“Winston sank his arms to his sides and slowly refilled his lungs with air. His mind slid away into the labyrinthine world of doublethink. To know and not to know, to be conscious of complete truthfulness while telling carefully constructed lies, to hold simultaneously two opinions which cancelled out, knowing them to be contradictory and believing in both of them, to use logic against logic, to repudiate morality while laying claim to it, to believe that democracy was impossible and that the Party was the guardian of democracy, to forget whatever it was necessary to forget, then to draw it back into memory again at the moment when it was needed, and then promptly to forget it again: and above all, to apply that same process to the process itself. That was the ultimate subtlety: consciously to induce unconsciousness, and then, once again, to become unconscious of the act of hypnosis you had just performed. Even to understand the word “doublethink” involved the use of doublethink.”—George Orwell, from Chapter 3 of 1984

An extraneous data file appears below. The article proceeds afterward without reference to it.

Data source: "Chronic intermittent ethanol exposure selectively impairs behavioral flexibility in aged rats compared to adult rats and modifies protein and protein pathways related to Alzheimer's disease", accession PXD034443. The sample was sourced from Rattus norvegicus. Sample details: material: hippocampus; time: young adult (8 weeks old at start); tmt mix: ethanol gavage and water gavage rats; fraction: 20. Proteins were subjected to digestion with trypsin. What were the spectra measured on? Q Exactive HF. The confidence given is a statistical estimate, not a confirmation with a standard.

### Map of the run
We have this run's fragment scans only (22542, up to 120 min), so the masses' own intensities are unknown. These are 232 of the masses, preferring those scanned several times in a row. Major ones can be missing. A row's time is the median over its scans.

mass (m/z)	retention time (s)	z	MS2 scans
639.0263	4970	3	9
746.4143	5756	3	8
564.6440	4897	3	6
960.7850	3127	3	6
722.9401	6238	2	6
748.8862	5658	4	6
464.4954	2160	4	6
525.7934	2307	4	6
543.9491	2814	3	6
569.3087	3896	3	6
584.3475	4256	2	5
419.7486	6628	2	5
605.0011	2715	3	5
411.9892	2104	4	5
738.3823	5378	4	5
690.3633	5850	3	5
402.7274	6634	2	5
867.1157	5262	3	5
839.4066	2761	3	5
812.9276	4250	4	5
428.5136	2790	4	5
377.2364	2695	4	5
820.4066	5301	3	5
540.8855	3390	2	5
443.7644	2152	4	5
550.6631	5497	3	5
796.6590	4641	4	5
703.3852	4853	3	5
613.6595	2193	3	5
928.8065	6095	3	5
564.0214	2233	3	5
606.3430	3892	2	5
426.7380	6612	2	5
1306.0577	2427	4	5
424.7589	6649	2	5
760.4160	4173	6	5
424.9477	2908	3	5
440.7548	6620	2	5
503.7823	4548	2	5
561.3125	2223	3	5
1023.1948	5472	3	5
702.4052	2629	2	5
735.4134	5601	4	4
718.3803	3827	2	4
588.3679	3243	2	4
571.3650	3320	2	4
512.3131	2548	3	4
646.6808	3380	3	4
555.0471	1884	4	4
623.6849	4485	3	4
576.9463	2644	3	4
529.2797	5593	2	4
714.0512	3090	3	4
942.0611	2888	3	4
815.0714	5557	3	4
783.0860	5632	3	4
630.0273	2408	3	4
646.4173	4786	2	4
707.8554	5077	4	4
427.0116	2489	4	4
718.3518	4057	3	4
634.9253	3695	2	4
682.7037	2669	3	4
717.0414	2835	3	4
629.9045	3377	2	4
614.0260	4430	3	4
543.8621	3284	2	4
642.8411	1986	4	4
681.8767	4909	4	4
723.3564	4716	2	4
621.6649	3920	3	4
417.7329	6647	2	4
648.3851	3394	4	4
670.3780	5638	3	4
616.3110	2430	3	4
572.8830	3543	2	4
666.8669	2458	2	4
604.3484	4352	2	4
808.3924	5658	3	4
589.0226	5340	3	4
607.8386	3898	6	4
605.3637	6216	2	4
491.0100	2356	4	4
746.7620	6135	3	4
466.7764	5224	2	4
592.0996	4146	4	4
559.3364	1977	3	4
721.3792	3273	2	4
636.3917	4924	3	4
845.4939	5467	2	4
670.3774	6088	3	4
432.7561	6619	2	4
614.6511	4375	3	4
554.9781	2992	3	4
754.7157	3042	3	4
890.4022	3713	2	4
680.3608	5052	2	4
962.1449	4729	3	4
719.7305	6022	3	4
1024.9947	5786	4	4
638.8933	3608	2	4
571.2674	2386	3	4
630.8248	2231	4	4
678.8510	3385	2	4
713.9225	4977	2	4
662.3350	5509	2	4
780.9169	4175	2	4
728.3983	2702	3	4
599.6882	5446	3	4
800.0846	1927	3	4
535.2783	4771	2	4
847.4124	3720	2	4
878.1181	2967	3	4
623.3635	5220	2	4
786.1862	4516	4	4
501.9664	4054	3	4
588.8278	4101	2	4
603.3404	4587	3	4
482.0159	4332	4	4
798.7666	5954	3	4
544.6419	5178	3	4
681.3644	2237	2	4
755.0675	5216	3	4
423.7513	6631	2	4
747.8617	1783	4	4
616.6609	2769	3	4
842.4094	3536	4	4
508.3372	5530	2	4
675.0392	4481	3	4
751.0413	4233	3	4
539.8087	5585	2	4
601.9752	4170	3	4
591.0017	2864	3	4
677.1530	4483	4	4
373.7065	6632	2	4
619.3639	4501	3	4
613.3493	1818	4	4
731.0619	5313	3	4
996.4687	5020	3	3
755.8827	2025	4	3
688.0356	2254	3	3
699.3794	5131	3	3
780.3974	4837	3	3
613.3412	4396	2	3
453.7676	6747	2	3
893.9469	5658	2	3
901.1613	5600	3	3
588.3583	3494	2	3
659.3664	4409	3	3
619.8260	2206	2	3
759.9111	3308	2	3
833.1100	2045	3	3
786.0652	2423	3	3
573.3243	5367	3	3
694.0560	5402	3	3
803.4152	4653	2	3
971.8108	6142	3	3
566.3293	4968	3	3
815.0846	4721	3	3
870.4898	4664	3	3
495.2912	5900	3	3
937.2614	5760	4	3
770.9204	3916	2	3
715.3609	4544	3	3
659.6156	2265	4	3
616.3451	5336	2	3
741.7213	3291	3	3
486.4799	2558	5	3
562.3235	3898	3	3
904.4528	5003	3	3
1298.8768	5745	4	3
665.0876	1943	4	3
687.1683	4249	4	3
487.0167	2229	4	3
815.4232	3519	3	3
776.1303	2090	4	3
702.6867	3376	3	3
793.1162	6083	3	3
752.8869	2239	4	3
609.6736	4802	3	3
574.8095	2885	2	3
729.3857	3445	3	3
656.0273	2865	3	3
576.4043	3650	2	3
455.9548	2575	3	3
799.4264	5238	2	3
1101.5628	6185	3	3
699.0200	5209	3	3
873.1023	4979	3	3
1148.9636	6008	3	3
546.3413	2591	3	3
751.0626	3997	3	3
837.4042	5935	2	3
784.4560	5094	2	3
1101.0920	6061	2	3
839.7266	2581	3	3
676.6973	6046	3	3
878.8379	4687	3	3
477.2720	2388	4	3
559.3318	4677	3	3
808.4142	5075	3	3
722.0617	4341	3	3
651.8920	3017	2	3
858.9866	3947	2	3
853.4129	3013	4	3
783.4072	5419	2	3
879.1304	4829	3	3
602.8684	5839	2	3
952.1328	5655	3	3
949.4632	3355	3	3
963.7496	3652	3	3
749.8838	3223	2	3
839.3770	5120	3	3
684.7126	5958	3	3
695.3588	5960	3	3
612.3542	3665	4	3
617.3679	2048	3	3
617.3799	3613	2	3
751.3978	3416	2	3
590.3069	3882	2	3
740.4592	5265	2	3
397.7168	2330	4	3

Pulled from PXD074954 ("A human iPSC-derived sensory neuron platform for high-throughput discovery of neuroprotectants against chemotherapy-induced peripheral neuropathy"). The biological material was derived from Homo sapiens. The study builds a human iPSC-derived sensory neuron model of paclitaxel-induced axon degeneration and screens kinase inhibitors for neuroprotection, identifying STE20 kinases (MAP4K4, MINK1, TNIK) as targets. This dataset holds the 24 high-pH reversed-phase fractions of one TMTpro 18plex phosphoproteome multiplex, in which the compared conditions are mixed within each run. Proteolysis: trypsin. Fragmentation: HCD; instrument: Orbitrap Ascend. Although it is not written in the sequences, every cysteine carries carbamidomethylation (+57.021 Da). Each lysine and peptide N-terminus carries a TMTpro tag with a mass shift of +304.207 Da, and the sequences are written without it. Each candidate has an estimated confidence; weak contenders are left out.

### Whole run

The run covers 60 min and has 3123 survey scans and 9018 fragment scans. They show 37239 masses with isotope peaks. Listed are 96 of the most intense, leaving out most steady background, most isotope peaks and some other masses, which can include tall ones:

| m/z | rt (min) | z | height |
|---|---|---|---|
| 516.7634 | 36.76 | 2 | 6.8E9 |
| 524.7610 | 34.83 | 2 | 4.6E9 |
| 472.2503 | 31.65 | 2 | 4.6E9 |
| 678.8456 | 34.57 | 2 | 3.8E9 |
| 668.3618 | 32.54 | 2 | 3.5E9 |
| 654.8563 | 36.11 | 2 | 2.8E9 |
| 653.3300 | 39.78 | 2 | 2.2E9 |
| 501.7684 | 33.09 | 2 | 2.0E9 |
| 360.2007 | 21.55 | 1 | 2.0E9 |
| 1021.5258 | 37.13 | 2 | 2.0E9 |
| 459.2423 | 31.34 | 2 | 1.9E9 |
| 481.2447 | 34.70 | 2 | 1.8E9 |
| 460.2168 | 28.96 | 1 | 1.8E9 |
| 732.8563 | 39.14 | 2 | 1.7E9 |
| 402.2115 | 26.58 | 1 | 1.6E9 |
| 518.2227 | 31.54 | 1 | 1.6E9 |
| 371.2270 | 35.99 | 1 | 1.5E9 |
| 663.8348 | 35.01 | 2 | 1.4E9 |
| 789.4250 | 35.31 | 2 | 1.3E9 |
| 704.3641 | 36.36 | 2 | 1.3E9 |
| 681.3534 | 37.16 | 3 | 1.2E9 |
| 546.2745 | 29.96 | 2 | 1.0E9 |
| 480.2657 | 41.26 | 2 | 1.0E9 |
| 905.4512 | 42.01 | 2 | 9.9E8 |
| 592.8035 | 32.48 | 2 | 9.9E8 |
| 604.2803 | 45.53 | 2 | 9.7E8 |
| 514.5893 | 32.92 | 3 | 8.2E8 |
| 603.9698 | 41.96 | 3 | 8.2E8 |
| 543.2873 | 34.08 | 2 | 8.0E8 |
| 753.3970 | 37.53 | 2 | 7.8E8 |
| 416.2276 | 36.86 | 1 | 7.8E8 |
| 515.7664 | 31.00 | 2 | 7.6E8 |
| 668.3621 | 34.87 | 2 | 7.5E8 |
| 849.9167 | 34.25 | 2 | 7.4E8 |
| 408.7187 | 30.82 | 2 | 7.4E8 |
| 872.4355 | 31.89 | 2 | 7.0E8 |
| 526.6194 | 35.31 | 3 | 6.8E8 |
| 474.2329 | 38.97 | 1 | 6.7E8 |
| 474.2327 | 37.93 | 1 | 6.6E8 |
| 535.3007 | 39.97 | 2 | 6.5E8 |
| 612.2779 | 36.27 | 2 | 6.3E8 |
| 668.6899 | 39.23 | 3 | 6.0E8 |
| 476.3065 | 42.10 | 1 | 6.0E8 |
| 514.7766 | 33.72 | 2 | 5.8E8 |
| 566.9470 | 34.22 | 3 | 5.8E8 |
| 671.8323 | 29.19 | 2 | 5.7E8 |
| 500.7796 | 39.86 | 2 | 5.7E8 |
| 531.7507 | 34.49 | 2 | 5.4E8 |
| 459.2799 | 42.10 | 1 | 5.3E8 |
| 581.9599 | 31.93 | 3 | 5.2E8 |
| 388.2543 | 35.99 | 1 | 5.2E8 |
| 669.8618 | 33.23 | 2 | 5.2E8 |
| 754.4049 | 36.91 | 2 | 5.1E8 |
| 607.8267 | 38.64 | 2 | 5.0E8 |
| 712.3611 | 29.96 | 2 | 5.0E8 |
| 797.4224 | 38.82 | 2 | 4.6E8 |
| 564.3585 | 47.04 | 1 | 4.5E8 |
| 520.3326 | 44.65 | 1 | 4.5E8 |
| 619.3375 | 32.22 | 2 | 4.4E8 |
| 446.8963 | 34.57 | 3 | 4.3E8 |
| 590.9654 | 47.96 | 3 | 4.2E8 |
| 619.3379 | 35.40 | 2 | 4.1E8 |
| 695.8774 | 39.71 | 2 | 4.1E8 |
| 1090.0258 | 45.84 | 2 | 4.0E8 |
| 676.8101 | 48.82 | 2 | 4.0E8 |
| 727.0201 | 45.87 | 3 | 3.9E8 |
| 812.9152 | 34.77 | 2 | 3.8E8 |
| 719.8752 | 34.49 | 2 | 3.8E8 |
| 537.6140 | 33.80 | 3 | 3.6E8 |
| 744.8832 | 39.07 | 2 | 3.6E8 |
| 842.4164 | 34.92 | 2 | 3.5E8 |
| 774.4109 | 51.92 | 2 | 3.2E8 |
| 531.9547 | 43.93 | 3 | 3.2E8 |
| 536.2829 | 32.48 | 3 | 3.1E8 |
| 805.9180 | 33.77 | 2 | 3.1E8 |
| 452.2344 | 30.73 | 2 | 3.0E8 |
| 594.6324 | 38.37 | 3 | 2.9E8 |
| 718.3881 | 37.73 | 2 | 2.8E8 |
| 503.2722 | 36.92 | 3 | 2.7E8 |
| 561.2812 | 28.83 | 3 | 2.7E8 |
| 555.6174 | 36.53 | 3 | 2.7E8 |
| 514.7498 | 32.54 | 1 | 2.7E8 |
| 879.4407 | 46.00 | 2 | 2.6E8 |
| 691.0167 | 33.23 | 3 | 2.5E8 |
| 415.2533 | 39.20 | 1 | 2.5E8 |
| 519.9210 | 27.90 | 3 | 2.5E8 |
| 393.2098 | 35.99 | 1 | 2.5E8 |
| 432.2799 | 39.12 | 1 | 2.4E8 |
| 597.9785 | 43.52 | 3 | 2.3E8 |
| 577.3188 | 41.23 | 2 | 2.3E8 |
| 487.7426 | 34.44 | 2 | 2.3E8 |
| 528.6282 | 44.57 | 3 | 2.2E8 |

Her whisper: a muffled, trembling attempt at honesty; a guarded stab at a point she desperately wants to make. But the world, being loud and harsh and without pity, distracts him, so he never hears her words.
The passed moment, the missed opportunity to see eye to eye, maybe it will amount to naught. Perhaps it will never be anything more than a whisper. But she worries: about a missed foothold, a small slip that will send a single small rock down the cliff face of their shared existence—that will result in a landslide of gravel, of dust and scree and boulder that will demolish the world below.
She worries about her many past missteps, and the feeling—it does not pass.